A few months ago Kevin Cashman, a top coach for CEOs around the world, came out with a new book entitled The Pause Principle. I was thrilled to connect with such a brilliant mind who has single-handedly brought introspection and slow to C-suites around the globe.
While I didn’t get a chance to read his book, his message resonated with me so I decided to go straight to the source and ask Kevin a few questions about the importance of pause in our lives. Here’s what he said.
Power of Slow: Do you believe slow is actually faster? If yes, why?
Kevin Cashman: Slow may not technically be faster, but I believe it is more powerful. Our world today suffers from an epidemic of “hurry sickness.” Increasingly, we are going everywhere but being nowhere. We are moving faster and faster, but for often without a clear purpose. We trade speed for significance and performance for purpose, but at what costs? Ralph Waldo Emerson wrote, “Busy? The ants are busy.” The question we need to ask is, “Busy for what purpose?” The inspiration for writing The Pause Principle was to bring more authenticity and purpose to our leadership and our lives in order to balance our hyperactive, non-sustainable, busy-ness culture.
PoS: How can leaders benefit from pausing?
KC: Paradoxically, pause powers purposeful performance. From observing, assessing, and coaching thousands of senior leaders around the globe for the last 30 years, one critical differentiating characteristic became apparent. Those leaders who stepped back, who practiced intentional reflection, had better self-awareness, better listening and coaching skills, and tended to make better personal, interpersonal, and business breakthroughs. In my work with senior leaders, I noticed that nearly all breakthroughs were preceded by some type of pause-through. An assessment, some feedback, a new strategy, or a boundary-breaking innovation was all born after some type of pause. Pause is the human mechanism for going deep to synthesize and emerging with insight and clarity.
PoS: In our speed-saturated culture, people expect things yesterday. What strategies can leaders stand by to offset our need for speed?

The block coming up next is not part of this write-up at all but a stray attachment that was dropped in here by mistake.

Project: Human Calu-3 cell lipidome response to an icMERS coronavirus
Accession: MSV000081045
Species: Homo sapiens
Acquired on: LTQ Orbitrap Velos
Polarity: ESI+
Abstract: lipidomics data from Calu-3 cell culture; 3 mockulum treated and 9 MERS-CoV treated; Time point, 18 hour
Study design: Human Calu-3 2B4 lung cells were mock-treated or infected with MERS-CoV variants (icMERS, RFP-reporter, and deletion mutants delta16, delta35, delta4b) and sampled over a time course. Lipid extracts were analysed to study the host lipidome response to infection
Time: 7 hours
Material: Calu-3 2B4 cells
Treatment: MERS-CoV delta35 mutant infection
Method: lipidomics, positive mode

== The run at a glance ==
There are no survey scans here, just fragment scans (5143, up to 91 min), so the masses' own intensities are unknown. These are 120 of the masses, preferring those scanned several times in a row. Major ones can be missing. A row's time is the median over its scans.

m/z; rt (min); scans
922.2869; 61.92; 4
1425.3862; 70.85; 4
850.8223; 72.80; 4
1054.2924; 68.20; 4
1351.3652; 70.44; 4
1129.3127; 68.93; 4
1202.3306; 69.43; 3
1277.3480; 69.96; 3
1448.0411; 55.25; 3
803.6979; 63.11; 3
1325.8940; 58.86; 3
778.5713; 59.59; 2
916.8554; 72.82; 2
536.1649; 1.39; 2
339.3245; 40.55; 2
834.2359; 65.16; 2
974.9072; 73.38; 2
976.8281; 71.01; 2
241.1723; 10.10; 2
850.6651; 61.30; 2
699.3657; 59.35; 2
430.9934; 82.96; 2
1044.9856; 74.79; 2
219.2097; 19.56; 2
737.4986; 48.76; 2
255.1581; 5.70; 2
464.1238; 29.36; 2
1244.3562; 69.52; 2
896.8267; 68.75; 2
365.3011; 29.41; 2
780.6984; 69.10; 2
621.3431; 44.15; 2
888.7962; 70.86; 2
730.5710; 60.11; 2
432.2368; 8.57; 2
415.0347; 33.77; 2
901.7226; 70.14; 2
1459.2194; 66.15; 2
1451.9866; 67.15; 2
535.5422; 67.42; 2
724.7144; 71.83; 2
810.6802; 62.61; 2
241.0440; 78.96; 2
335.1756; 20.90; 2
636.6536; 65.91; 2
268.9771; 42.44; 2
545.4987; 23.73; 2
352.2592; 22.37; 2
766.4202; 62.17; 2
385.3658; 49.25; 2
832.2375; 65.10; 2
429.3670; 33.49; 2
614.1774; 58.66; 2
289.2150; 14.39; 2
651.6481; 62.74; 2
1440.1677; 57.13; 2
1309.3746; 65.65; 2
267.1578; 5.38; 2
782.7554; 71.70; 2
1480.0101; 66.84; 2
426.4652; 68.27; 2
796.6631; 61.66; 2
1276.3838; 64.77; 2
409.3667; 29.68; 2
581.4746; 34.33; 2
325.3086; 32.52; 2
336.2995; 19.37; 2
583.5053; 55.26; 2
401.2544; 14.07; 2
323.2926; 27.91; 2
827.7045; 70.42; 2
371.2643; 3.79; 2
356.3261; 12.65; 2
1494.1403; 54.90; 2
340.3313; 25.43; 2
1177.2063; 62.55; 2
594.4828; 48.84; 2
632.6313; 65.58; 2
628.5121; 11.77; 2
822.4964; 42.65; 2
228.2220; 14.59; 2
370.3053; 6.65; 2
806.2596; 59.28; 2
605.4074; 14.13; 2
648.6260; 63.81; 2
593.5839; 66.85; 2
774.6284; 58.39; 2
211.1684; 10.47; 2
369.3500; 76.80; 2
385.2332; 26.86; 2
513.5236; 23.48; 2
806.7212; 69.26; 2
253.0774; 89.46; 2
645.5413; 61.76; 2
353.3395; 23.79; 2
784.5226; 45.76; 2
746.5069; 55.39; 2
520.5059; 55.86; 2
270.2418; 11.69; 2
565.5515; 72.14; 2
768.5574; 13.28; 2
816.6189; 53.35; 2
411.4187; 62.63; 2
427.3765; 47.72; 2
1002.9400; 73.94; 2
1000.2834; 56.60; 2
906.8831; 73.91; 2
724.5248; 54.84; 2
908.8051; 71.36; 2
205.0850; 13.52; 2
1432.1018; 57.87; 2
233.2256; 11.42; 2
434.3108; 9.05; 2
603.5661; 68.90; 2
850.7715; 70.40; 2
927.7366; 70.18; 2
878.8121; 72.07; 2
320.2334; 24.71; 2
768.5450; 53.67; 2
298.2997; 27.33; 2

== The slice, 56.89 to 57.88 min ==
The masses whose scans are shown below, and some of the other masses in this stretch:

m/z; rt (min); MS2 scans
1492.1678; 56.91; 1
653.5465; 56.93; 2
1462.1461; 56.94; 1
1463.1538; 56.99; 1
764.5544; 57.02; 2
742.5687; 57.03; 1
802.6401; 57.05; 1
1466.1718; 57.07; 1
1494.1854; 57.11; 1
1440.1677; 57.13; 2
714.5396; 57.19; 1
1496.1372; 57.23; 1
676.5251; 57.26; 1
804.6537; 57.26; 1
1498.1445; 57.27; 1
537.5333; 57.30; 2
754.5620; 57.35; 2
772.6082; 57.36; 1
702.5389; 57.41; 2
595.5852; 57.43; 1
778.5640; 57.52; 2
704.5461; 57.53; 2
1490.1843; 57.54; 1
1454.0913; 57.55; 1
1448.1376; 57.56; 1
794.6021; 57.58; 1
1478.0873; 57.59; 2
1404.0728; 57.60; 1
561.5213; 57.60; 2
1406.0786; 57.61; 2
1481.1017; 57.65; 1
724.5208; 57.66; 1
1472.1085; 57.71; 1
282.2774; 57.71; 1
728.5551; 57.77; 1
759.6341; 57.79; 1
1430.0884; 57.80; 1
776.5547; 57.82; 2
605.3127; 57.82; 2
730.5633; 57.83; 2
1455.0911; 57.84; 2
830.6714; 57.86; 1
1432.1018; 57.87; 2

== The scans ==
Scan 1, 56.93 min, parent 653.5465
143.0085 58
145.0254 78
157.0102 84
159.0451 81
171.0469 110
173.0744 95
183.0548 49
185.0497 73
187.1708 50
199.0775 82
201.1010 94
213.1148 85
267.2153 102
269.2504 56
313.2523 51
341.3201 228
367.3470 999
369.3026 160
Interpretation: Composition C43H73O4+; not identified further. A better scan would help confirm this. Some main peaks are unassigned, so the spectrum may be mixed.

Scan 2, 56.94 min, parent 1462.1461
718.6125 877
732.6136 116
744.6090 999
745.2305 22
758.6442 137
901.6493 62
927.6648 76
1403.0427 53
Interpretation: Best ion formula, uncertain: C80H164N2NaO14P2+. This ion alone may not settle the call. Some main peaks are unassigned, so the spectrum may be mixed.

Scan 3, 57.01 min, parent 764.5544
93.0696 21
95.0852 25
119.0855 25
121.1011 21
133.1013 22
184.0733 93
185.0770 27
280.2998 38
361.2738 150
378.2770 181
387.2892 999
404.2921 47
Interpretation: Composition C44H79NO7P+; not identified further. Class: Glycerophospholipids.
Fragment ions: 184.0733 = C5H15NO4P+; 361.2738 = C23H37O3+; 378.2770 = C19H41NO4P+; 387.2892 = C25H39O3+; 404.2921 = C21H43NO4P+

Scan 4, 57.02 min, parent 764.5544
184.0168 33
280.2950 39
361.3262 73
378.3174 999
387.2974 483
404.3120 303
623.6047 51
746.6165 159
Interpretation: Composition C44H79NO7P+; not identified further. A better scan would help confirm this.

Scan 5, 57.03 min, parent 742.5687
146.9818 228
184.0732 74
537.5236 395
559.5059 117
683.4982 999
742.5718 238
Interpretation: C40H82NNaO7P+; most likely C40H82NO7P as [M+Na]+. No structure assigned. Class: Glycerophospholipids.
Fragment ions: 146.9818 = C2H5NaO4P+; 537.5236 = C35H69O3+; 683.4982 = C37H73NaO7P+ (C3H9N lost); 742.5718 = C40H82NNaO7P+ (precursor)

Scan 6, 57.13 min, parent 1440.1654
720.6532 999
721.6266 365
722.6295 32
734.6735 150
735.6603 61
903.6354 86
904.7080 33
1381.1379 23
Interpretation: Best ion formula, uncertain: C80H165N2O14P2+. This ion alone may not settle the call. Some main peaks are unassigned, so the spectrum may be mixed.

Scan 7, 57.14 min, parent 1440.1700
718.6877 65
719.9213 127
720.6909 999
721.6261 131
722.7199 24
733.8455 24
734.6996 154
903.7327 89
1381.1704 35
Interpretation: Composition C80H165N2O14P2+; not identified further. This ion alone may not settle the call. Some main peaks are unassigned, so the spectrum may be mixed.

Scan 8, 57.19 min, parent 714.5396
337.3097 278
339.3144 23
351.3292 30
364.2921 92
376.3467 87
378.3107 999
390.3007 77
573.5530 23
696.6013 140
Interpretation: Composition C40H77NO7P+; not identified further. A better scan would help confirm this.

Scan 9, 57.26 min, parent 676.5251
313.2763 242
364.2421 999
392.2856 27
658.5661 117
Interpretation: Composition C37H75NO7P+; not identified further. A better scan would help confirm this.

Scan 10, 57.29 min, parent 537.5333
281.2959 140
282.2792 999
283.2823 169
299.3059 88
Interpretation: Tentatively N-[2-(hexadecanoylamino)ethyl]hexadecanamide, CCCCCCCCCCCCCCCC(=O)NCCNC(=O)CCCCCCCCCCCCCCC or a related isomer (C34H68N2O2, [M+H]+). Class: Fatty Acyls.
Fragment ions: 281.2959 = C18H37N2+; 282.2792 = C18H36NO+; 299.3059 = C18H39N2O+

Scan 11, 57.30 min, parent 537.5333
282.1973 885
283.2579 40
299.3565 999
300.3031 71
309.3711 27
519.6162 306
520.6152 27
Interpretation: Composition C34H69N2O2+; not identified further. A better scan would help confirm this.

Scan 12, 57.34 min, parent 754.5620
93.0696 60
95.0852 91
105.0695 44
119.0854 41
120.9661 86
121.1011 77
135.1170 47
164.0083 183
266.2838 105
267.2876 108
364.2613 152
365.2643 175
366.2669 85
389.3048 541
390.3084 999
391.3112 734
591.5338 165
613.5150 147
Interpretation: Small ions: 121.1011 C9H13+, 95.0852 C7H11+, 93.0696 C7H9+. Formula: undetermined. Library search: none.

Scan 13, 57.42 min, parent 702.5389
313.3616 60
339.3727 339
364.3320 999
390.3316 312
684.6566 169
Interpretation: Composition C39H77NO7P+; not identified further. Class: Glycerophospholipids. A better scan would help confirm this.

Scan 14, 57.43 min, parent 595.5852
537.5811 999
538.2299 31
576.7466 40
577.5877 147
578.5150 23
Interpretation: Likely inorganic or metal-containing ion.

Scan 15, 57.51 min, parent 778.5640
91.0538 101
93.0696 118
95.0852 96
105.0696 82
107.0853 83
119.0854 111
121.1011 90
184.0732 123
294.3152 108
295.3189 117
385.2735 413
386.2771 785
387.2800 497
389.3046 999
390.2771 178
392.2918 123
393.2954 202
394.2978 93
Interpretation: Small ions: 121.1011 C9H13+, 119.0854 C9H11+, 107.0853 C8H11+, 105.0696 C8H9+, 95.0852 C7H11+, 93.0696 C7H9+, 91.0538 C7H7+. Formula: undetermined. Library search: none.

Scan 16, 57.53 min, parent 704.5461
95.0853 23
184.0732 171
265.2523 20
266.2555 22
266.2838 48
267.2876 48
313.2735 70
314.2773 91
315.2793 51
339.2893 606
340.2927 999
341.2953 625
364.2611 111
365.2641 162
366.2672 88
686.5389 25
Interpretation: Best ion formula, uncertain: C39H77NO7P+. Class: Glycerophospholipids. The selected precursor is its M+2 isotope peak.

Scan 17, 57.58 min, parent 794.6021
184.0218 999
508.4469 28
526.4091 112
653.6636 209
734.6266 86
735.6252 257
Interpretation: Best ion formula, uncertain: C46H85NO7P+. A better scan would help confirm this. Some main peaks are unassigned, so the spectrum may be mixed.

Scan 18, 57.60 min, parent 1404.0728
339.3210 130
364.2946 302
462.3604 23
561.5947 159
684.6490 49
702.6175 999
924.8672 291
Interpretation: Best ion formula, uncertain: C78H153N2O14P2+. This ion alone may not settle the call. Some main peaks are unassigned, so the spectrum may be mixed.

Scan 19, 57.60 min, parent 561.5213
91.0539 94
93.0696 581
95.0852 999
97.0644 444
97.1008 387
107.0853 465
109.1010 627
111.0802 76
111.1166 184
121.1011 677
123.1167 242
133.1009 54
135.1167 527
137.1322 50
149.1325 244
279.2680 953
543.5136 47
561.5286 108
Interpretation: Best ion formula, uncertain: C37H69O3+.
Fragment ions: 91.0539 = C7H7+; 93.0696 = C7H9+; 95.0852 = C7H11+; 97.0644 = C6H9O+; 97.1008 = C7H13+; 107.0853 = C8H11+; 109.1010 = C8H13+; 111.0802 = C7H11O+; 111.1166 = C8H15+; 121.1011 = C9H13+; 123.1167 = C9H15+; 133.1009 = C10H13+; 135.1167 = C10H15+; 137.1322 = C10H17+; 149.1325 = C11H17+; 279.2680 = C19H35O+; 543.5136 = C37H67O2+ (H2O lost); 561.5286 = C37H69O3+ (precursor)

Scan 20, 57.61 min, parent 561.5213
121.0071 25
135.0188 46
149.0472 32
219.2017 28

KC: Meet the demands of speed and action with about 80% of your time and energy. Then consciously step back and embrace the most important, the most complex part of your job with about 20% of pauseful, deep reflective time and energy. During this time, engage other colleagues collaboratively to break through with probing questions: What do we see? What might be possible if we did x, y, or z? What if we did this or that? What if we saw this through the customers’ eyes? What if we considered the environmental and community impact? Why are we doing this? What might be possible if we saw our product and our organization with new eyes? Demanding cultures do want results, and paradoxically, pause powers performance. Pause powers results. Use it to show how to transform the status quo and maybe, just maybe, your hyperactive, demanding culture will come to appreciate some new approaches to performance and innovation. The Pause Principle is not about slowing down speed or demands; it is about consciously stepping back to find better ways to grow ourselves, others, and cultures of innovation. Like an archer, the more forcefully we pull back the bow, the more dynamic and powerful the shot. The purpose of pause is to step forward with greater impact, sustainability, resilience, creativity, and authenticity.